(Adds details, background)
By Daniel Flynn and Leigh Thomas
PARIS, March 13 The euro zone economy
seems to be stabilising and inflation risks have been held at
bay, European Central Bank President Mario Draghi said on
Tuesday, urging governments and banks to use the respite to
press ahead with reform.
Draghi, who took over the reins of the ECB in November, said
the ECB's 1 trillion euros ($1.3 trillion) in long-term loans to
euro zone banks, combined with fiscal reforms by euro zone
governments, had drawn a line under the market turmoil of last
"We see continued signs of stabilisation in the euro area
economy, albeit still at a low level," Draghi told a conference
in Paris, noting that "very low short-term interest rates" and
the ECB's measures should continue to stimulate growth.
With some German central bankers raising concerns about the
possible side-effects of the ECB's massive funding injection,
Draghi stressed that there was no sign of this trickling through
into price rises.
"We are continuously alert to the risk of inflation but this
risk is not materialising at the present time," he said. "The
output gap is still quite wide in many parts of the euro zone, I
would say in the whole of the euro zone, and unemployment is
still quite high everywhere."
With small, regional banks amongst the 800 institutions
which participated in the ECB's liquidity provision last month,
Draghi said money was now closer to reaching the households and
small- and medium-sized businesses which needed it.
"Banks too should use this currently more benign environment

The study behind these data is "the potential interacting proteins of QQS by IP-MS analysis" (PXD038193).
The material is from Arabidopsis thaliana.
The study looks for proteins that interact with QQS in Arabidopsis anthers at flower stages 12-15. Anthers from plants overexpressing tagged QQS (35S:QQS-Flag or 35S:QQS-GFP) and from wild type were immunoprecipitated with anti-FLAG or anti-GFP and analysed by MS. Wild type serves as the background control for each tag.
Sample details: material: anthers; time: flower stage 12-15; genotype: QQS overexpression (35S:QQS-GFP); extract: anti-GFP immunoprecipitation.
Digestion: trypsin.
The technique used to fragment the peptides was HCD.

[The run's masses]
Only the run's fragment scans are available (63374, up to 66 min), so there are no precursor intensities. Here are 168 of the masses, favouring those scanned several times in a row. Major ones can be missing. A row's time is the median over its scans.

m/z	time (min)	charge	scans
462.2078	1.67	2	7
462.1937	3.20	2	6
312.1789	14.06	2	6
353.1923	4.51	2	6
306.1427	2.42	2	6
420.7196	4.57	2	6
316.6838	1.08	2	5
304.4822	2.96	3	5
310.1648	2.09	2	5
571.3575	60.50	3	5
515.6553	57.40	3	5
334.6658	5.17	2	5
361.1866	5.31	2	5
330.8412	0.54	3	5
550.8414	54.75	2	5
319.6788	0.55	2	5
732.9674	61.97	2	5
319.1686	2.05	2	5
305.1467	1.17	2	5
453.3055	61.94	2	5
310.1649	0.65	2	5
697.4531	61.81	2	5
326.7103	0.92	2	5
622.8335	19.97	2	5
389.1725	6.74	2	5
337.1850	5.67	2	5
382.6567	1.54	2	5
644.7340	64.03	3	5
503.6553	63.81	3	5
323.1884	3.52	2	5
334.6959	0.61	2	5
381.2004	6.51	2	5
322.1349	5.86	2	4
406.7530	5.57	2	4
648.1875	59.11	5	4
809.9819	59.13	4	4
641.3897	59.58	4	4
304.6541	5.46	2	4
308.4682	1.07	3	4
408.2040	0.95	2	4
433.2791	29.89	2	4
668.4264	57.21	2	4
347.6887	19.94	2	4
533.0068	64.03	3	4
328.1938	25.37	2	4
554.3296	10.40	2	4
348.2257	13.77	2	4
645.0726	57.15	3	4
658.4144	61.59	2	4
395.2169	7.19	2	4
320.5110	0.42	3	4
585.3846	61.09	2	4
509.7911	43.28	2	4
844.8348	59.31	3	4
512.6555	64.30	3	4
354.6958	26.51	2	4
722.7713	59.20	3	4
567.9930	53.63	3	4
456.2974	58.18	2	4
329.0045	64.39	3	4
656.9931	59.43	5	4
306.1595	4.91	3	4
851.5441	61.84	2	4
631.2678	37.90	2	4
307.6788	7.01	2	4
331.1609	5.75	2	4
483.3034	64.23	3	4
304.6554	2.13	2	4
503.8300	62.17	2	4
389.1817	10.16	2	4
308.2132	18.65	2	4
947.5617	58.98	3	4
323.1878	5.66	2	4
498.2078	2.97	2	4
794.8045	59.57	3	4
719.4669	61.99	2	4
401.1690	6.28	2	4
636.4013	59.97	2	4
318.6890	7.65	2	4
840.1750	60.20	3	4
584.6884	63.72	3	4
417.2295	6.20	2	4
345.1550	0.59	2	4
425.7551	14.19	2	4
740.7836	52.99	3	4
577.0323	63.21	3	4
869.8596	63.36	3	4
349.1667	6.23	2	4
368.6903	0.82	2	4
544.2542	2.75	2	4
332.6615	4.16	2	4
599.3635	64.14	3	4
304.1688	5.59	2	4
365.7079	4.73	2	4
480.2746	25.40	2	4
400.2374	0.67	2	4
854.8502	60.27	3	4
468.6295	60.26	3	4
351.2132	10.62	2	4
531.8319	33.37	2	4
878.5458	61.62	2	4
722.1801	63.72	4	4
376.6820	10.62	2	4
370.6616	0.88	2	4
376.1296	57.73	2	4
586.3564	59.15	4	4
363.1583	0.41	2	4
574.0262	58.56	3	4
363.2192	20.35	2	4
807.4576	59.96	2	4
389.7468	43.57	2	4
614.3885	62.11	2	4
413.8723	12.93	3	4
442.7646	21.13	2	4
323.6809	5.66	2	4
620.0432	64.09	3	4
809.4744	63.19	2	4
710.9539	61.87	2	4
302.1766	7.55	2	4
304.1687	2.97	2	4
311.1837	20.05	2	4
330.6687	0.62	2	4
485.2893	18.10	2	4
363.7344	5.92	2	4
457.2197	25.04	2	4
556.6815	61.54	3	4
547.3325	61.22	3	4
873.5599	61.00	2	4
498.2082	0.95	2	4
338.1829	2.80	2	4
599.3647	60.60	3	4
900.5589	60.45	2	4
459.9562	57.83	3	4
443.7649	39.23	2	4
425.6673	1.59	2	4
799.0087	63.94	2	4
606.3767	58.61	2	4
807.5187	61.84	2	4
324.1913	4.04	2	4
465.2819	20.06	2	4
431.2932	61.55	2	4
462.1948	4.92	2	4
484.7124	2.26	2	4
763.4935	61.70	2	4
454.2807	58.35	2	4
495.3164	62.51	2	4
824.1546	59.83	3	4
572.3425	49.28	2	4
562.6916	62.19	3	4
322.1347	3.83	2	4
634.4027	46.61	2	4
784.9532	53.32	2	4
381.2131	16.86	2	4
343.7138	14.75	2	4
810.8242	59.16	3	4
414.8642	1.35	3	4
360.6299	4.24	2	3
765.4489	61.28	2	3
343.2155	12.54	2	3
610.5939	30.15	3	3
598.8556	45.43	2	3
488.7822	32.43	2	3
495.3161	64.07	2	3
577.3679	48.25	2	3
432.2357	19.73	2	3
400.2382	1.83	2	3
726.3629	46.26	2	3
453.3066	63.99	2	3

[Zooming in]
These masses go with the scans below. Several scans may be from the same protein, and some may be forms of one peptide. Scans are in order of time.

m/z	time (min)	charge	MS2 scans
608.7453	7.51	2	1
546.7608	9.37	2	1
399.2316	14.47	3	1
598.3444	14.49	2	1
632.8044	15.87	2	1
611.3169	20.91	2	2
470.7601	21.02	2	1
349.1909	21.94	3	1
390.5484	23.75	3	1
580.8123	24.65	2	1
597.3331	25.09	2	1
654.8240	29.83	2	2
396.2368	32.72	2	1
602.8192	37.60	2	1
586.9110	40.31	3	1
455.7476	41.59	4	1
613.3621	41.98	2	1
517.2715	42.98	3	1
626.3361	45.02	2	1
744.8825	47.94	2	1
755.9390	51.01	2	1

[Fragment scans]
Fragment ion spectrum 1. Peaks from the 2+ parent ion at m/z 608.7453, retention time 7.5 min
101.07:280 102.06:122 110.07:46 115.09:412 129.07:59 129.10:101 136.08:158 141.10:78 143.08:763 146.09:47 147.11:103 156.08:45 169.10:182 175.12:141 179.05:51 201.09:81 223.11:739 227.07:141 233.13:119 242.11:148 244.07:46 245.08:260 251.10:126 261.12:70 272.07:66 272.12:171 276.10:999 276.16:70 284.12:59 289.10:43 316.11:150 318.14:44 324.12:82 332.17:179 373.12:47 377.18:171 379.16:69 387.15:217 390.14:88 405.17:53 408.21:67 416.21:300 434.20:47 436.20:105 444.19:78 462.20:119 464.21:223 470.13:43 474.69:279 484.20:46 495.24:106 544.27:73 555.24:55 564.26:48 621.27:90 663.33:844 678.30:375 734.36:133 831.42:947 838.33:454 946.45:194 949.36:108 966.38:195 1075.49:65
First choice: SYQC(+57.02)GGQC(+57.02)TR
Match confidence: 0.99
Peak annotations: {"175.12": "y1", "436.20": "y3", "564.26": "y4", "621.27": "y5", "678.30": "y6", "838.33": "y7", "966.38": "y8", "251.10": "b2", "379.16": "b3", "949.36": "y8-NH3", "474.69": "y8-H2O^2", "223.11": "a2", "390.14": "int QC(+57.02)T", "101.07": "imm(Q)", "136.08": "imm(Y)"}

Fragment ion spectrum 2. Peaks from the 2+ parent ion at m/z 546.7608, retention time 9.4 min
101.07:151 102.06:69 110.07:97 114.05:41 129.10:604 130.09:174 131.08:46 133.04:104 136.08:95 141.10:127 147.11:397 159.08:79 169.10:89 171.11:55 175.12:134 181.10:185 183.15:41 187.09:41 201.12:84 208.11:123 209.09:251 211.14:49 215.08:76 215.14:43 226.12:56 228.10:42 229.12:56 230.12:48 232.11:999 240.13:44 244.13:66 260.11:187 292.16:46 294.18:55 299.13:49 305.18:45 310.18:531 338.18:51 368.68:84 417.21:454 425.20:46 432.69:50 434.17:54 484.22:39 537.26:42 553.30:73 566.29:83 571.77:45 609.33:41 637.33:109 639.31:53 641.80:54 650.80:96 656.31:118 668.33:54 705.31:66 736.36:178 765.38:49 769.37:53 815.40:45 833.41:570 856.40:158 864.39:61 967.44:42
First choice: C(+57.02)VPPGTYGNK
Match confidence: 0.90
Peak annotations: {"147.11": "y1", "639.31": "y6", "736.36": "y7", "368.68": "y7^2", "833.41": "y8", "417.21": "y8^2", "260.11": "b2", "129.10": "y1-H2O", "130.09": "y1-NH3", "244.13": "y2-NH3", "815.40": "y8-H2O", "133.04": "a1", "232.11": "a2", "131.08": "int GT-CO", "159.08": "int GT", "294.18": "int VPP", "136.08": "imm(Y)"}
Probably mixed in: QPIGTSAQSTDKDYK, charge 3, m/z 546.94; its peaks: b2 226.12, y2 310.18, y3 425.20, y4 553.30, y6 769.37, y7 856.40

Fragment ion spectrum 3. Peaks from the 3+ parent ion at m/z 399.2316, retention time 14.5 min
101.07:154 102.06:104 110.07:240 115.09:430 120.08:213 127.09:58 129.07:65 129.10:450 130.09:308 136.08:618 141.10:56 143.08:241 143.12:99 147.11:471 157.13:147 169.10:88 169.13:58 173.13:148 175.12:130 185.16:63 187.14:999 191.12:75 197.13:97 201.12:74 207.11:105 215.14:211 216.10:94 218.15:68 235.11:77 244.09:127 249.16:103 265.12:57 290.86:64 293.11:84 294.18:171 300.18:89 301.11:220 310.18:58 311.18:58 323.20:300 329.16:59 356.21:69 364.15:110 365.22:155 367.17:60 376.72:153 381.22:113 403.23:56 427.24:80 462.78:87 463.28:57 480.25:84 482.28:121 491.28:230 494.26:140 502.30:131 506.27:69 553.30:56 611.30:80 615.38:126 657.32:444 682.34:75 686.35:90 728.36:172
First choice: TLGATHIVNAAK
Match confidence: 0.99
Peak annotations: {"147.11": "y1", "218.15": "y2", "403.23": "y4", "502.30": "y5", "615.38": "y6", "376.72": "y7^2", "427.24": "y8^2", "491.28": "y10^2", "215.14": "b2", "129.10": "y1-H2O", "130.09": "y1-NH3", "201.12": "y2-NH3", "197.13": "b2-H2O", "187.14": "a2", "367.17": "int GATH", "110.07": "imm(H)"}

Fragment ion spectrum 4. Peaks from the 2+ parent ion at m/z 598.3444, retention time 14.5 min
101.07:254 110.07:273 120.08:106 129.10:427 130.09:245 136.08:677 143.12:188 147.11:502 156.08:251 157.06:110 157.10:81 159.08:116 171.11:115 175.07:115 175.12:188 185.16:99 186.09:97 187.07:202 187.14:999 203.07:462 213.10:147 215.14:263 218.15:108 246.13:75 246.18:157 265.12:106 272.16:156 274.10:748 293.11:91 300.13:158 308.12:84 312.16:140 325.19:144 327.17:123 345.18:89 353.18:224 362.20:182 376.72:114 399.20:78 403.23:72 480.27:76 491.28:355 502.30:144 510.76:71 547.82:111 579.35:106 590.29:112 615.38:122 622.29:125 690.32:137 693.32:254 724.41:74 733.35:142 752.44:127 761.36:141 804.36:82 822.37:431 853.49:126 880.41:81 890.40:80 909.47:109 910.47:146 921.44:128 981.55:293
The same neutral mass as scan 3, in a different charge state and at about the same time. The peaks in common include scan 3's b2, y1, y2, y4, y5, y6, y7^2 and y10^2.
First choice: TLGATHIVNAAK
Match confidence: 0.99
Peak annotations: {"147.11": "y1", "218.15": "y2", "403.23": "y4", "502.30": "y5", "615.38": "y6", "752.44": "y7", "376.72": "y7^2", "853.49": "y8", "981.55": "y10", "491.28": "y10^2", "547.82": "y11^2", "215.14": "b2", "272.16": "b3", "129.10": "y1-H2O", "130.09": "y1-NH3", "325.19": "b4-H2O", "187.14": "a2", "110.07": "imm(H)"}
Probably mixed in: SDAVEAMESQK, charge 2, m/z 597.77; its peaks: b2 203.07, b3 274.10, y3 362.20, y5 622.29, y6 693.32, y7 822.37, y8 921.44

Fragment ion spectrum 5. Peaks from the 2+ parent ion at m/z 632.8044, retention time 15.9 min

to strengthen their resilience further, including by retaining
earnings, cutting dividends and bonuses," he added.
"The soundness of banks' balance sheets will be a key factor
in facilitating an appropriate provision of credit to the
economy, which is their main task," Draghi said.
COMPETITIVENESS A "CONCERN"
Draghi's predecessor, Jean-Claude Trichet, warned against
complacency on Tuesday, saying it would be the "totally wrong
analysis" to think that the financial crisis had ended.
The unprecedented injection of ECB funds has been
controversial. Bundesbank chief Jens Weidmann wrote to Draghi
last month noting the risks of making it easier for banks to tap
ECB funds, though he played down their differences on Tuesday.
Draghi said he was worried about a growing competitiveness
gap between euro zone economies. Wage costs had risen 2.5 times
as quickly in euro zone countries which were running a balance
of payments deficit compared with those in surplus, he said.
"Member countries needs to repair and strengthen their
competitiveness for the sake of their own prosperity and for the
overall stability of the monetary union," he warned.
"Unless we proceed with our structural reforms all together
- and it was said several times at the beginning of the euro -
it would be difficult to keep the area together."
($1 = 0.7610 euros)
(Editing by Janet Lawrence/Ruth Pitchford)